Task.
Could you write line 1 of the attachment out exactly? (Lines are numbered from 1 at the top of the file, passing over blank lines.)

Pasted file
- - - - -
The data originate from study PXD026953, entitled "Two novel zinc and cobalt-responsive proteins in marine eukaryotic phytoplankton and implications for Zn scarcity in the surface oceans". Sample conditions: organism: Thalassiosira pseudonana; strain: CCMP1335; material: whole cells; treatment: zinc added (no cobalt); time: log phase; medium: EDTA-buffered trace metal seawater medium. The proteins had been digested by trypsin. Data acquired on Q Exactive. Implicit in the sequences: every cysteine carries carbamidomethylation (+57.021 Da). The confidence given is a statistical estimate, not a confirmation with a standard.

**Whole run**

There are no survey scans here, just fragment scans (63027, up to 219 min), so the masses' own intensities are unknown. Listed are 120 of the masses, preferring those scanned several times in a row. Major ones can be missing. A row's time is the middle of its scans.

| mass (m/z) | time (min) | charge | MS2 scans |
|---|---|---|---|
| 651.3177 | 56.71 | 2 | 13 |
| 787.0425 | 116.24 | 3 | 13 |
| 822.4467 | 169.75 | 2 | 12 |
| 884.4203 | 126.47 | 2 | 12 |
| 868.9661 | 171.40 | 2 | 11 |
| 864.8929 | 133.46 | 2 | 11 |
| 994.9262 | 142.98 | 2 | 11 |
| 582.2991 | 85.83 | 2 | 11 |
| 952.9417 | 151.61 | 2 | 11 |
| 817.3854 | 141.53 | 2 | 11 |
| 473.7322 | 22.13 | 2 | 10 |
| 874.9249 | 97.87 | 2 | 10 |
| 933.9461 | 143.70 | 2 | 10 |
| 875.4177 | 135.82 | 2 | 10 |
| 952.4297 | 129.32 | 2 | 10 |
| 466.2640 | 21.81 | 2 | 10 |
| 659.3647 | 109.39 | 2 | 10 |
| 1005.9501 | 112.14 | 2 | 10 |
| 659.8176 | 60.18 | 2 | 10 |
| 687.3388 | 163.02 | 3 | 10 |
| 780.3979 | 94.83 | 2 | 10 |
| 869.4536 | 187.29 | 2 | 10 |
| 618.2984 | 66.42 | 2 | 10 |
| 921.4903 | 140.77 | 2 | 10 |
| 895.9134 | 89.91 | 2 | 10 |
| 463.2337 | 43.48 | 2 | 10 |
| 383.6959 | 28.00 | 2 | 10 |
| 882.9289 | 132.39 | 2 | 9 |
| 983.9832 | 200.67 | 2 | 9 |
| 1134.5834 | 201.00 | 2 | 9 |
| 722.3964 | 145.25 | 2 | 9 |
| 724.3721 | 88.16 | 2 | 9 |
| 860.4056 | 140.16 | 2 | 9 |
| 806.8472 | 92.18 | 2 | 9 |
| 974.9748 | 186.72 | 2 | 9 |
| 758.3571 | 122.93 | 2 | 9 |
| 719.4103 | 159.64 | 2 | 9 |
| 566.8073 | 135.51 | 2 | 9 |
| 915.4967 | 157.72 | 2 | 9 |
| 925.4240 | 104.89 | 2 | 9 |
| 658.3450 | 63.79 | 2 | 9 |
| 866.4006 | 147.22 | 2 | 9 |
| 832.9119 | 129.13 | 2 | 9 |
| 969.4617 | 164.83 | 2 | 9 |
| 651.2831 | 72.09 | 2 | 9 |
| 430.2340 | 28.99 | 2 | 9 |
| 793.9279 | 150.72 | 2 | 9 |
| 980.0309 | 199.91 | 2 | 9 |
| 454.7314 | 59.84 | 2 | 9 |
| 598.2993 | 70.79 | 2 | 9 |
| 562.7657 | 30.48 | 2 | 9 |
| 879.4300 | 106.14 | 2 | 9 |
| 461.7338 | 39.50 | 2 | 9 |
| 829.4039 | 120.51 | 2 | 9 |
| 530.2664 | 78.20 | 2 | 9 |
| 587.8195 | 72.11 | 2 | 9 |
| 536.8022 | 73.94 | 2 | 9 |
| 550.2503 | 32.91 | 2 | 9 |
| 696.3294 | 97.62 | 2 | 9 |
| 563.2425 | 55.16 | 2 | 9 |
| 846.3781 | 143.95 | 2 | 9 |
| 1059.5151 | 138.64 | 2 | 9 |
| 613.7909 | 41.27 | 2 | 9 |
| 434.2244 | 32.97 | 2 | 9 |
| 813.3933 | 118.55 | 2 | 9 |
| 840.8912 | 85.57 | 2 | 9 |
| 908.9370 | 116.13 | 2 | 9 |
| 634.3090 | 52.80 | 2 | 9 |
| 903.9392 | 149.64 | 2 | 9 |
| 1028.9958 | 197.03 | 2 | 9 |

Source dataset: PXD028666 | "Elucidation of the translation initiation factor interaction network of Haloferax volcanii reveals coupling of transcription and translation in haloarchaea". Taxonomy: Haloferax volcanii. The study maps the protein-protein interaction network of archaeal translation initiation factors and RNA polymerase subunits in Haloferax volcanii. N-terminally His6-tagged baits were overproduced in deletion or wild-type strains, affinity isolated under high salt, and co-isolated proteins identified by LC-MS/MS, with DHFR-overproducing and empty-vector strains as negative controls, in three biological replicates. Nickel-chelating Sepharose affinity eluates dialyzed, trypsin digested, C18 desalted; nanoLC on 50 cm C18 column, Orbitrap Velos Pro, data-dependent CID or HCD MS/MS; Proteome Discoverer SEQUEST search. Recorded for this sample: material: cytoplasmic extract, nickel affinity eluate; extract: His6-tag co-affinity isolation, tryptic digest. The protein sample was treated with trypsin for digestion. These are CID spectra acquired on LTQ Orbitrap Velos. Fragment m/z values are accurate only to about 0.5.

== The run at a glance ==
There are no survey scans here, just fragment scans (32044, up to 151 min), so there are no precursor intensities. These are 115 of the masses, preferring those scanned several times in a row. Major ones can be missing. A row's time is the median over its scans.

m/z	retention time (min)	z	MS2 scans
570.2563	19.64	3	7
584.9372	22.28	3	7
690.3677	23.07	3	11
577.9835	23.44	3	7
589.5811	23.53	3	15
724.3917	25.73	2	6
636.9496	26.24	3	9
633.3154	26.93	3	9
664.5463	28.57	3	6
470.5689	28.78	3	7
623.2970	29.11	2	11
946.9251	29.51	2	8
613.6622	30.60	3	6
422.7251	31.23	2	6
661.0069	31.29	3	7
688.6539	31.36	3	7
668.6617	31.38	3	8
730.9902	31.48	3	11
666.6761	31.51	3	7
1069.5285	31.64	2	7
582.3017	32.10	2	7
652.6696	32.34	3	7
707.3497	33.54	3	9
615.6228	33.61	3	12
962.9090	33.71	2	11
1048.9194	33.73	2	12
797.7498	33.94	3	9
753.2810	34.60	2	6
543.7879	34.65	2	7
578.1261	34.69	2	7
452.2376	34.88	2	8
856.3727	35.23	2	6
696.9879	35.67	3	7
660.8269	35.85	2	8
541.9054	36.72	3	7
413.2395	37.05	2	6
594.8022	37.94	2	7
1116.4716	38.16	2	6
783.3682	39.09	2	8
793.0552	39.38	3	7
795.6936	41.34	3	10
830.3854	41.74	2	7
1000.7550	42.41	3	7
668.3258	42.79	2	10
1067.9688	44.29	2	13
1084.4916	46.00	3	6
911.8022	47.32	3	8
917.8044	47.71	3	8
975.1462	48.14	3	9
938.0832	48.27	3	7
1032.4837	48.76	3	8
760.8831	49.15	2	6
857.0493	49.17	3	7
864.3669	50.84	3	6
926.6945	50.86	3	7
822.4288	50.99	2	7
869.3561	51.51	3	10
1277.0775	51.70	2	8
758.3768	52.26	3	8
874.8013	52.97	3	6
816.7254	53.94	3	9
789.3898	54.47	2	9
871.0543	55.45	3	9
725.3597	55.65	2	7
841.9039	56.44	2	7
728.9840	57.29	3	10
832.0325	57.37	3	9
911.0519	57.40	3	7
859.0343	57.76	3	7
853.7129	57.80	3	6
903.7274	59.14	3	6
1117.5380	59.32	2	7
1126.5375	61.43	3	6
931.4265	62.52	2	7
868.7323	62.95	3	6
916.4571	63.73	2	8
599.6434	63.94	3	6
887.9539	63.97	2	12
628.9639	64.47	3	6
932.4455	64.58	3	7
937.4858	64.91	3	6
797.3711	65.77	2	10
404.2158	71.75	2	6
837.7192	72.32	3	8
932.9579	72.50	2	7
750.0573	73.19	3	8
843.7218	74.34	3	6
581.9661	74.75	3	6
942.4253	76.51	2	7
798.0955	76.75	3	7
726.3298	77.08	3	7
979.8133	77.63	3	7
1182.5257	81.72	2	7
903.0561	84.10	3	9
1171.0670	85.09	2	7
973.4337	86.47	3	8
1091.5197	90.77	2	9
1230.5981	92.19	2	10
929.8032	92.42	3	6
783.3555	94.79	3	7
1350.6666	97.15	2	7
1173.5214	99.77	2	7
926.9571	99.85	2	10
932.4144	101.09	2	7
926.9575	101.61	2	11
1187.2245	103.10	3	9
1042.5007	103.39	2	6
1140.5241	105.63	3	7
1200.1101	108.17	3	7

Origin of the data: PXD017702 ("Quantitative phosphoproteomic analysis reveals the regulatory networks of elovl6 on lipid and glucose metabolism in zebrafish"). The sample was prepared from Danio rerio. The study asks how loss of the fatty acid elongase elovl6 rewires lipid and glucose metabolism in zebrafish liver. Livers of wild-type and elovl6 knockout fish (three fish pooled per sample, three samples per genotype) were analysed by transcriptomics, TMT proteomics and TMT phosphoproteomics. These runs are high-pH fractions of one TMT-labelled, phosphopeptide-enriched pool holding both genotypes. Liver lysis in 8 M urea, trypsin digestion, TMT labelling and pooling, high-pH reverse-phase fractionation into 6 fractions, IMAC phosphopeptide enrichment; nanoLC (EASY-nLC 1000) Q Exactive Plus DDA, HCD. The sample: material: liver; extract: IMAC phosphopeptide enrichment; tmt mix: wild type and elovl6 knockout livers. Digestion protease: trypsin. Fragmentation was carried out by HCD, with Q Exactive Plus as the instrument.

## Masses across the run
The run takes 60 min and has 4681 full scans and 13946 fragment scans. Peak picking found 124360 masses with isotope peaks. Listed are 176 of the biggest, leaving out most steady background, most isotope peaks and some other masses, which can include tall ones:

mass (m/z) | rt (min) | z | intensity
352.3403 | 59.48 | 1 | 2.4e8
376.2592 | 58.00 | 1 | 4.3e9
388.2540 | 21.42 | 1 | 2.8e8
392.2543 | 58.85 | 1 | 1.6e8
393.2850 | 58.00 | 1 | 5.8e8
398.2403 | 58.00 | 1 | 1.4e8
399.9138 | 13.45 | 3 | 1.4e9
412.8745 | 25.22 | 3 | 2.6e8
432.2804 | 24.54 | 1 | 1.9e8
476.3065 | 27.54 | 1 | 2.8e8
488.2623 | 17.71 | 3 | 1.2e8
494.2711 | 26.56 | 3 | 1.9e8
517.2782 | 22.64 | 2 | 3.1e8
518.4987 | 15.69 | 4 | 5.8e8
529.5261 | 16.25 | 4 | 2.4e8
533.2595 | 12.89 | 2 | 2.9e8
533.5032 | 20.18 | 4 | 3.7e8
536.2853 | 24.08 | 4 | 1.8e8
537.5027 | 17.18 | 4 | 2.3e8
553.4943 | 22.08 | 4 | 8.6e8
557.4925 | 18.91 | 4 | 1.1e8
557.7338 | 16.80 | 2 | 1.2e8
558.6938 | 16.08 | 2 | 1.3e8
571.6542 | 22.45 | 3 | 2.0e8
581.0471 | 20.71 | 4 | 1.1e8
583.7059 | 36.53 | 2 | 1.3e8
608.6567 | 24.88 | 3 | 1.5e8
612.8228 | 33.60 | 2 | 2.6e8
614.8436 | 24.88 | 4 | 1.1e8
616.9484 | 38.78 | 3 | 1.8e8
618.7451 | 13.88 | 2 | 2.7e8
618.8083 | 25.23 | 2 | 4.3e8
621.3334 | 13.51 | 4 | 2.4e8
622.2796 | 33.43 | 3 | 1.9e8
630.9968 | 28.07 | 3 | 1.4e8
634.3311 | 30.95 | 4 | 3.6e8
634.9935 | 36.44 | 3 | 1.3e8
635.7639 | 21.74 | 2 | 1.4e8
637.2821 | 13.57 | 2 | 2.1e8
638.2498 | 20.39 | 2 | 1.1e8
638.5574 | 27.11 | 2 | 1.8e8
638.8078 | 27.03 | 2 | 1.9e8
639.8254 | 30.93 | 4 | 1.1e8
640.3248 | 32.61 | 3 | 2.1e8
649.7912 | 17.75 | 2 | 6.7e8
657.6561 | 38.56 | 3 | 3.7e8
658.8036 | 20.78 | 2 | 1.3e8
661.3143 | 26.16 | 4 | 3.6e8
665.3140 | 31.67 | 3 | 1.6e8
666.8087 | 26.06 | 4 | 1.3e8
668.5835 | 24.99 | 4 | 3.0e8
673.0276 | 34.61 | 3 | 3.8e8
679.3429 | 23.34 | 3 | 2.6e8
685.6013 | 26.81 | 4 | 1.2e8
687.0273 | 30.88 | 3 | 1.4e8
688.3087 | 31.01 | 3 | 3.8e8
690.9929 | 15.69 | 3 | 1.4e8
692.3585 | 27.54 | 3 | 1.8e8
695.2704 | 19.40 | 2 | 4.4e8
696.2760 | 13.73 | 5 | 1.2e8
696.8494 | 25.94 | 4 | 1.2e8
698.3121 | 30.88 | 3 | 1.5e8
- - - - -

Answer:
The data originate from study PXD026953, entitled "Two novel zinc and cobalt-responsive proteins in marine eukaryotic phytoplankton and implications for Zn scarcity in the surface oceans". Sample conditions: organism: Thalassiosira pseudonana; strain: CCMP1335; material: whole cells; treatment: zinc added (no cobalt); time: log phase; medium: EDTA-buffered trace metal seawater medium. The proteins had been digested by trypsin. Data acquired on Q Exactive. Implicit in the sequences: every cysteine carries carbamidomethylation (+57.021 Da). The confidence given is a statistical estimate, not a confirmation with a standard.